What are your expectations for 2020?
We all have them. We may verbalize them as “resolutions,” but even if we never tell anyone anything, we all have something we long to see happen. The usual answers are losing weight or gaining a promotion. Maybe even a bucket list item like running a marathon or writing a book.
But let’s scratch a bit deeper for a moment. What are the goals you are hesitant to publicly announce at the New Year’s Eve party? The ones that need to be achieved, but are currently daunting?
Forgiving someone who hurt you deeply.
Asking forgiveness of someone you hurt deeply.
Making sacrificial changes to your lifestyle.
Approaching difficult subjects with those that need it.
Or maybe just admitting you need help managing your temper, loving your spouse or parenting your children.
These are the issues that rumble below the surface, gnawing at our consciences. They are expectations we should fulfill, but don’t want to, because they require serious work. So, we stare up at them like steep, treacherous mountains, simultaneously dreading them and longing to summit them.
I have a mountain and here’s what I am currently learning about it: I can’t climb it in a day.
I recently wrote about the instant society we live in and how that mentality has trickled into our spiritual lives. We like things to be immediate. Therefore, we do not like suffering, persevering, or any kind of unpleasant longevity. We want to have a Jesus button we push to make things miraculously better.
The problem is there’s no such button.
The only way to climb these difficult mountains is to tie our shoes and start walking. One step at a time.
Now, go ahead and name your mountain. What is at the top?
A restored relationship?
A debt- free life?
A healthy body?
An intimate marriage?
Set your sights on where you are headed, then take a step. You won’t reach the summit in a day, but you can make the choice to move.
If you aren’t sure where to begin, can I offer a suggestion? Sometimes the first step is the hardest. Try this:
Lord, this is really hard, and I am not sure I even want to do it. Will You help me?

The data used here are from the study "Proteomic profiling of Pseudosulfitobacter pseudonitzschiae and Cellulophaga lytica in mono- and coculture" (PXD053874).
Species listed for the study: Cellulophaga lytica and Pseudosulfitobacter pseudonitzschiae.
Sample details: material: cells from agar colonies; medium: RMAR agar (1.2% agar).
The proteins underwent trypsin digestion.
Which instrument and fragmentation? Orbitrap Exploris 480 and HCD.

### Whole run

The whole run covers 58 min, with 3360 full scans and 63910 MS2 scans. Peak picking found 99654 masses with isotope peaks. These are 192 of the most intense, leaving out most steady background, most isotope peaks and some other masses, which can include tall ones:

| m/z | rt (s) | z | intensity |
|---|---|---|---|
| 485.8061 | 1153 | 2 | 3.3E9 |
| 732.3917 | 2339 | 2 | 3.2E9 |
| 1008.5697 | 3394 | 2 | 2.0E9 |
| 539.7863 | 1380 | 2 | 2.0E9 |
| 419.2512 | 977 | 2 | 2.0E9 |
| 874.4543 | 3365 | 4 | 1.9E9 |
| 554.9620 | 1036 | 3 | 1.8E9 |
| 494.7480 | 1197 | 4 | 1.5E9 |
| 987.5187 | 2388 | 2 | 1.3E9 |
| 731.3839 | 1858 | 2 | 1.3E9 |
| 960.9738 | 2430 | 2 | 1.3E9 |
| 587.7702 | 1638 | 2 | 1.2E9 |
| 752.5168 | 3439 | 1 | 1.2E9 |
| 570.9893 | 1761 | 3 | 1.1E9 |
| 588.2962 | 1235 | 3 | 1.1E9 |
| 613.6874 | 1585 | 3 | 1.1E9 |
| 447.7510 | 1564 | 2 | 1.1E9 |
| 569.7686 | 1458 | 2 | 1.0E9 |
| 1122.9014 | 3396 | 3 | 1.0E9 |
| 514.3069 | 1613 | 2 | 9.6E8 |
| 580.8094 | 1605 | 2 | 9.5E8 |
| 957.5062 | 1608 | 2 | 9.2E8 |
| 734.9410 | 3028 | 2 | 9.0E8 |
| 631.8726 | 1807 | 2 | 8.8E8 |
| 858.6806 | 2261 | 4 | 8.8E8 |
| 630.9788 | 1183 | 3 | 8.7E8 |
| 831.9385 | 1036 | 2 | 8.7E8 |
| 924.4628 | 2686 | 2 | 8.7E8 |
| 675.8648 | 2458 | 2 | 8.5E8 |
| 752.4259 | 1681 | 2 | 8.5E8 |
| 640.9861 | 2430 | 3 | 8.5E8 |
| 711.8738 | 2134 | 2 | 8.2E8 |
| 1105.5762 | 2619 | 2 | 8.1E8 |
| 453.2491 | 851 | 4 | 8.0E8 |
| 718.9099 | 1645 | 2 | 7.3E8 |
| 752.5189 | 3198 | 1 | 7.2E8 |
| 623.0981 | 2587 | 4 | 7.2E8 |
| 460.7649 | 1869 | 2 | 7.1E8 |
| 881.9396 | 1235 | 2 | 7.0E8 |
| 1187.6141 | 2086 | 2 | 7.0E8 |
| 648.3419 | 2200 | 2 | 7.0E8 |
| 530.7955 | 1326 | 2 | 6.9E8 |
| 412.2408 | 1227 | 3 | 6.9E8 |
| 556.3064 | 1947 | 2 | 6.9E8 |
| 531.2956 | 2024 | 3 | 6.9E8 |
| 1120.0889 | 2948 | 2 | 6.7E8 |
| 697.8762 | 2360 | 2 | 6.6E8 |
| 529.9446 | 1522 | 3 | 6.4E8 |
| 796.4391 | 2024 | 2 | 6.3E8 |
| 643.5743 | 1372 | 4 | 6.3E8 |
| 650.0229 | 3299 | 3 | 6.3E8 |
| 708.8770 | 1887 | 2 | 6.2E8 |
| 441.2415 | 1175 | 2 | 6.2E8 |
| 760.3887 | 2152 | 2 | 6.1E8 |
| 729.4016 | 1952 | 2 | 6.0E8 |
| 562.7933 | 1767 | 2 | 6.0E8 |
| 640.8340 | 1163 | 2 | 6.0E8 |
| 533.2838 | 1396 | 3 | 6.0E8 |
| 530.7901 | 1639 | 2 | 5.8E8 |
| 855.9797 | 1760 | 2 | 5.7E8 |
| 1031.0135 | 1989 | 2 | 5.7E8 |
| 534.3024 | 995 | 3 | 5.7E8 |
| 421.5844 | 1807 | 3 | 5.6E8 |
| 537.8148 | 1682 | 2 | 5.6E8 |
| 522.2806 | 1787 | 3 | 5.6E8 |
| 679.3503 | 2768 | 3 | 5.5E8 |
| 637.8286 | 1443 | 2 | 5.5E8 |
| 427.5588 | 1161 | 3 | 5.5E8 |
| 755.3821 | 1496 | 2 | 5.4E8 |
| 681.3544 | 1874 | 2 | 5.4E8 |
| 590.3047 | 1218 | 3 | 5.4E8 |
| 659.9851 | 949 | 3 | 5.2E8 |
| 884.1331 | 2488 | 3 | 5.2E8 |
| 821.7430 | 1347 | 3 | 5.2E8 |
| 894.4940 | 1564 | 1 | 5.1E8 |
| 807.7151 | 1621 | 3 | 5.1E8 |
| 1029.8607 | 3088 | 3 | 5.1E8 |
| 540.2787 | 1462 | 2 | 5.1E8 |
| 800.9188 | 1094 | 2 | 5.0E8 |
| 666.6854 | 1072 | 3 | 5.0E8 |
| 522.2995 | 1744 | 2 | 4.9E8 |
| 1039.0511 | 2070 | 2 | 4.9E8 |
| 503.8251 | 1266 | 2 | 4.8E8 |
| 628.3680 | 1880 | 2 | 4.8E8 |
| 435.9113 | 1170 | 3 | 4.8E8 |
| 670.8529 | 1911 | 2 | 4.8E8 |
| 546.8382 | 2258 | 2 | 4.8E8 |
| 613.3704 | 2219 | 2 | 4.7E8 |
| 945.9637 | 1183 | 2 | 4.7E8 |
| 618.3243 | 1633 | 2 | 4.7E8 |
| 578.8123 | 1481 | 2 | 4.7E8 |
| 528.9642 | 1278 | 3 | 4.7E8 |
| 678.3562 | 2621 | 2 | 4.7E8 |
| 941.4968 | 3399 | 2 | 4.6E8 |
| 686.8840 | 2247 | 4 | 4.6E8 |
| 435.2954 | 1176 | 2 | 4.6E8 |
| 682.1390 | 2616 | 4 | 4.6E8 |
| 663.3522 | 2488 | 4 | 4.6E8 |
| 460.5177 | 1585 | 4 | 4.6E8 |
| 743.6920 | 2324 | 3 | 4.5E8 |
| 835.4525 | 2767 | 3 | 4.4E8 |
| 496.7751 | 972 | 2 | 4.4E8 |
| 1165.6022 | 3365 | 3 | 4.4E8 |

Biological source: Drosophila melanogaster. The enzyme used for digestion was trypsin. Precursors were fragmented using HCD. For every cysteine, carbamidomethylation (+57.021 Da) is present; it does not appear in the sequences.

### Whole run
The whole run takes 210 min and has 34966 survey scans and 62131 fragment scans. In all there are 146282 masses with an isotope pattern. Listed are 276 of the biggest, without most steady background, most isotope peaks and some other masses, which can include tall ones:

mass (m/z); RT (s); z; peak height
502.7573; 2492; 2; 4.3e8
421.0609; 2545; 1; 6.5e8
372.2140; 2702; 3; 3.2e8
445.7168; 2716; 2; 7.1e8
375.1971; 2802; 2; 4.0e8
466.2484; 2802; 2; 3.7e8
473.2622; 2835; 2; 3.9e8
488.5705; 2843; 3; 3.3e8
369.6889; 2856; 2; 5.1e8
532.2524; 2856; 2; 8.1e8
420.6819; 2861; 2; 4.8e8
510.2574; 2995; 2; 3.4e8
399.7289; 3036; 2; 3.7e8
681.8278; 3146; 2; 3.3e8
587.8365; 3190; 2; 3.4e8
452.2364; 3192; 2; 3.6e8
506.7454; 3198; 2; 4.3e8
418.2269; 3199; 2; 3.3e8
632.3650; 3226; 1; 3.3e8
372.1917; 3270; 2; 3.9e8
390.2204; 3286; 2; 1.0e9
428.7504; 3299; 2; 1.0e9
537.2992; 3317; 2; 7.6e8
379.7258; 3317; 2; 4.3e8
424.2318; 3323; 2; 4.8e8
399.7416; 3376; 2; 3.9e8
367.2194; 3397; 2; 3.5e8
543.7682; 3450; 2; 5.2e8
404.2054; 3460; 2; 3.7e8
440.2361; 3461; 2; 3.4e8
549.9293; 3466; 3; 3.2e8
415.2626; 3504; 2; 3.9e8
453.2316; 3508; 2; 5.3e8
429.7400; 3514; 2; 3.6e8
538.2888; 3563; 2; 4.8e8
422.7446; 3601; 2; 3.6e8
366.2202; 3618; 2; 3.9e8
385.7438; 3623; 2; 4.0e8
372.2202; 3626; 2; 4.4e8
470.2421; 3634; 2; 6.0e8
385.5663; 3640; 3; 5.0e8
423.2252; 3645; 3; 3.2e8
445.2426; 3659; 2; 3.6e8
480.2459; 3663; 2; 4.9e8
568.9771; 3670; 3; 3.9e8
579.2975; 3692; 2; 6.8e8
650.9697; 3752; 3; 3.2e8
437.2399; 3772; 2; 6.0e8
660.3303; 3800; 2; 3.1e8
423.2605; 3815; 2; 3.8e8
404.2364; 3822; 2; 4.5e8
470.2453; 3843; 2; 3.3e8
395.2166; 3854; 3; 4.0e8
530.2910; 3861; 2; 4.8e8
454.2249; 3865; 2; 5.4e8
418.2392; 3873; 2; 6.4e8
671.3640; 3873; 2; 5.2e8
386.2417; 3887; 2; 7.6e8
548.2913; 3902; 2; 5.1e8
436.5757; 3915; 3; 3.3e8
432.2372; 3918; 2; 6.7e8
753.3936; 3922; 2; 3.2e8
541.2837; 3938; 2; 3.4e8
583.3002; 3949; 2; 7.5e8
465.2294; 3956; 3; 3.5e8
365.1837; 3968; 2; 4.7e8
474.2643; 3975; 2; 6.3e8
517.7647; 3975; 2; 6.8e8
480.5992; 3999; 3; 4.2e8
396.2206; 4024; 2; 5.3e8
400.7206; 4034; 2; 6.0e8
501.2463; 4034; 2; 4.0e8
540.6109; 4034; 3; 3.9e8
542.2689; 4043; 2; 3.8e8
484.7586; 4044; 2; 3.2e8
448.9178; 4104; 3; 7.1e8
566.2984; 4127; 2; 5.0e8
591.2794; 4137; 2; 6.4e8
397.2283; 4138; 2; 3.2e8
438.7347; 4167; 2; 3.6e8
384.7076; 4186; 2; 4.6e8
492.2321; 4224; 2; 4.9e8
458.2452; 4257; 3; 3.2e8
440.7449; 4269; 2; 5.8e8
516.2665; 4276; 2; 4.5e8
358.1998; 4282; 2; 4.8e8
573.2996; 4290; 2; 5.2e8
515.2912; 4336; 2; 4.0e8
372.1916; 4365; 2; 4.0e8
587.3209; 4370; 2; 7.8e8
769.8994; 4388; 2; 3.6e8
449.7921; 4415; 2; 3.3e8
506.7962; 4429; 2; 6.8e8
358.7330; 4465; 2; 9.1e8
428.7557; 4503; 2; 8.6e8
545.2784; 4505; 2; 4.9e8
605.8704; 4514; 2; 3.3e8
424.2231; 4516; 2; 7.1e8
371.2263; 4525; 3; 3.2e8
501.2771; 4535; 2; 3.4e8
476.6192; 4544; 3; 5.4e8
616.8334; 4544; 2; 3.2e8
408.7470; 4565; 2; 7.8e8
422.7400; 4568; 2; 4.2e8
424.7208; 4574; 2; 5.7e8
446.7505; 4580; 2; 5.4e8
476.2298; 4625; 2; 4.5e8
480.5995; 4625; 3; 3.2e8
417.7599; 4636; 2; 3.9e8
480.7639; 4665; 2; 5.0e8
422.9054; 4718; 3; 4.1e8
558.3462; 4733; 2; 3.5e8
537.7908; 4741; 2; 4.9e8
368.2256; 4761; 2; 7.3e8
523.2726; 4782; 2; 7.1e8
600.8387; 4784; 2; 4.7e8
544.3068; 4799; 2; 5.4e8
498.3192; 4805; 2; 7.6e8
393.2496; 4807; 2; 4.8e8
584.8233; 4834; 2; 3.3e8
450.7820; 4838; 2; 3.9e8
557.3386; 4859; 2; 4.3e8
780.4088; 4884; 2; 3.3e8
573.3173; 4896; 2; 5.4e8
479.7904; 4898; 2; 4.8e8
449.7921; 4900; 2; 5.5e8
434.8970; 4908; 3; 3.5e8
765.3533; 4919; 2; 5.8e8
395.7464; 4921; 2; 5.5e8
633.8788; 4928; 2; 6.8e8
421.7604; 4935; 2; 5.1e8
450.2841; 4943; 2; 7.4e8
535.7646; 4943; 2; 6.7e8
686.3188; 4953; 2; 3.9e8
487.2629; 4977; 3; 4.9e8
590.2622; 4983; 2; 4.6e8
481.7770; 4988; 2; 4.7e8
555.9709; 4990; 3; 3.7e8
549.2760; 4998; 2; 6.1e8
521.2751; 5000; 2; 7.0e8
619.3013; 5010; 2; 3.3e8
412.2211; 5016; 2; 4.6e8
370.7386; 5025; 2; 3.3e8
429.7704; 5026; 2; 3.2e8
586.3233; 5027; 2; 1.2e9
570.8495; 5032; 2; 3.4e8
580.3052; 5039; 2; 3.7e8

It’s ok if your first step is small. Honest. Not even the slightest bit victorious. It’s also ok if you have to repeat that same step multiple times. Just keep taking them. Eventually you will move on to this:
Lord, this is still hard, but I am ready to do it. Show me what to do next.
Your goal may involve 34, 102, or even 541 steps. Thankfully, God won’t reveal how many your situation requires. If He did you would probably give up. So, don’t focus on how long it might take. Or how much work is involved. Just concentrate on each step, one at a time.
Now, let’s imagine 2020 together for a minute.
What if you and those in your circle of life collectively encouraged one another to work on the hard stuff in 2020? Like having those necessary conversations, forgiving one another and living graciously? What if on New Year’s Eve next year all of you announced success or at least huge progress in your relationships and quality of life?
Let this be the message that starts off your New Year and then spreads to others.
I don’t normally ask this, but will you share this blog on your page? Be the catalyst to motivate others. Let us be a people of purpose, willing to face unpleasant issues, wanting to make 2020 the year we start making significant changes in our lives. Ones that lead to courage, freedom and reconciliation.
My shoes are already laced up. Will you join me?
New Year. New Step.
Dig deep. Pick an issue. Take a step.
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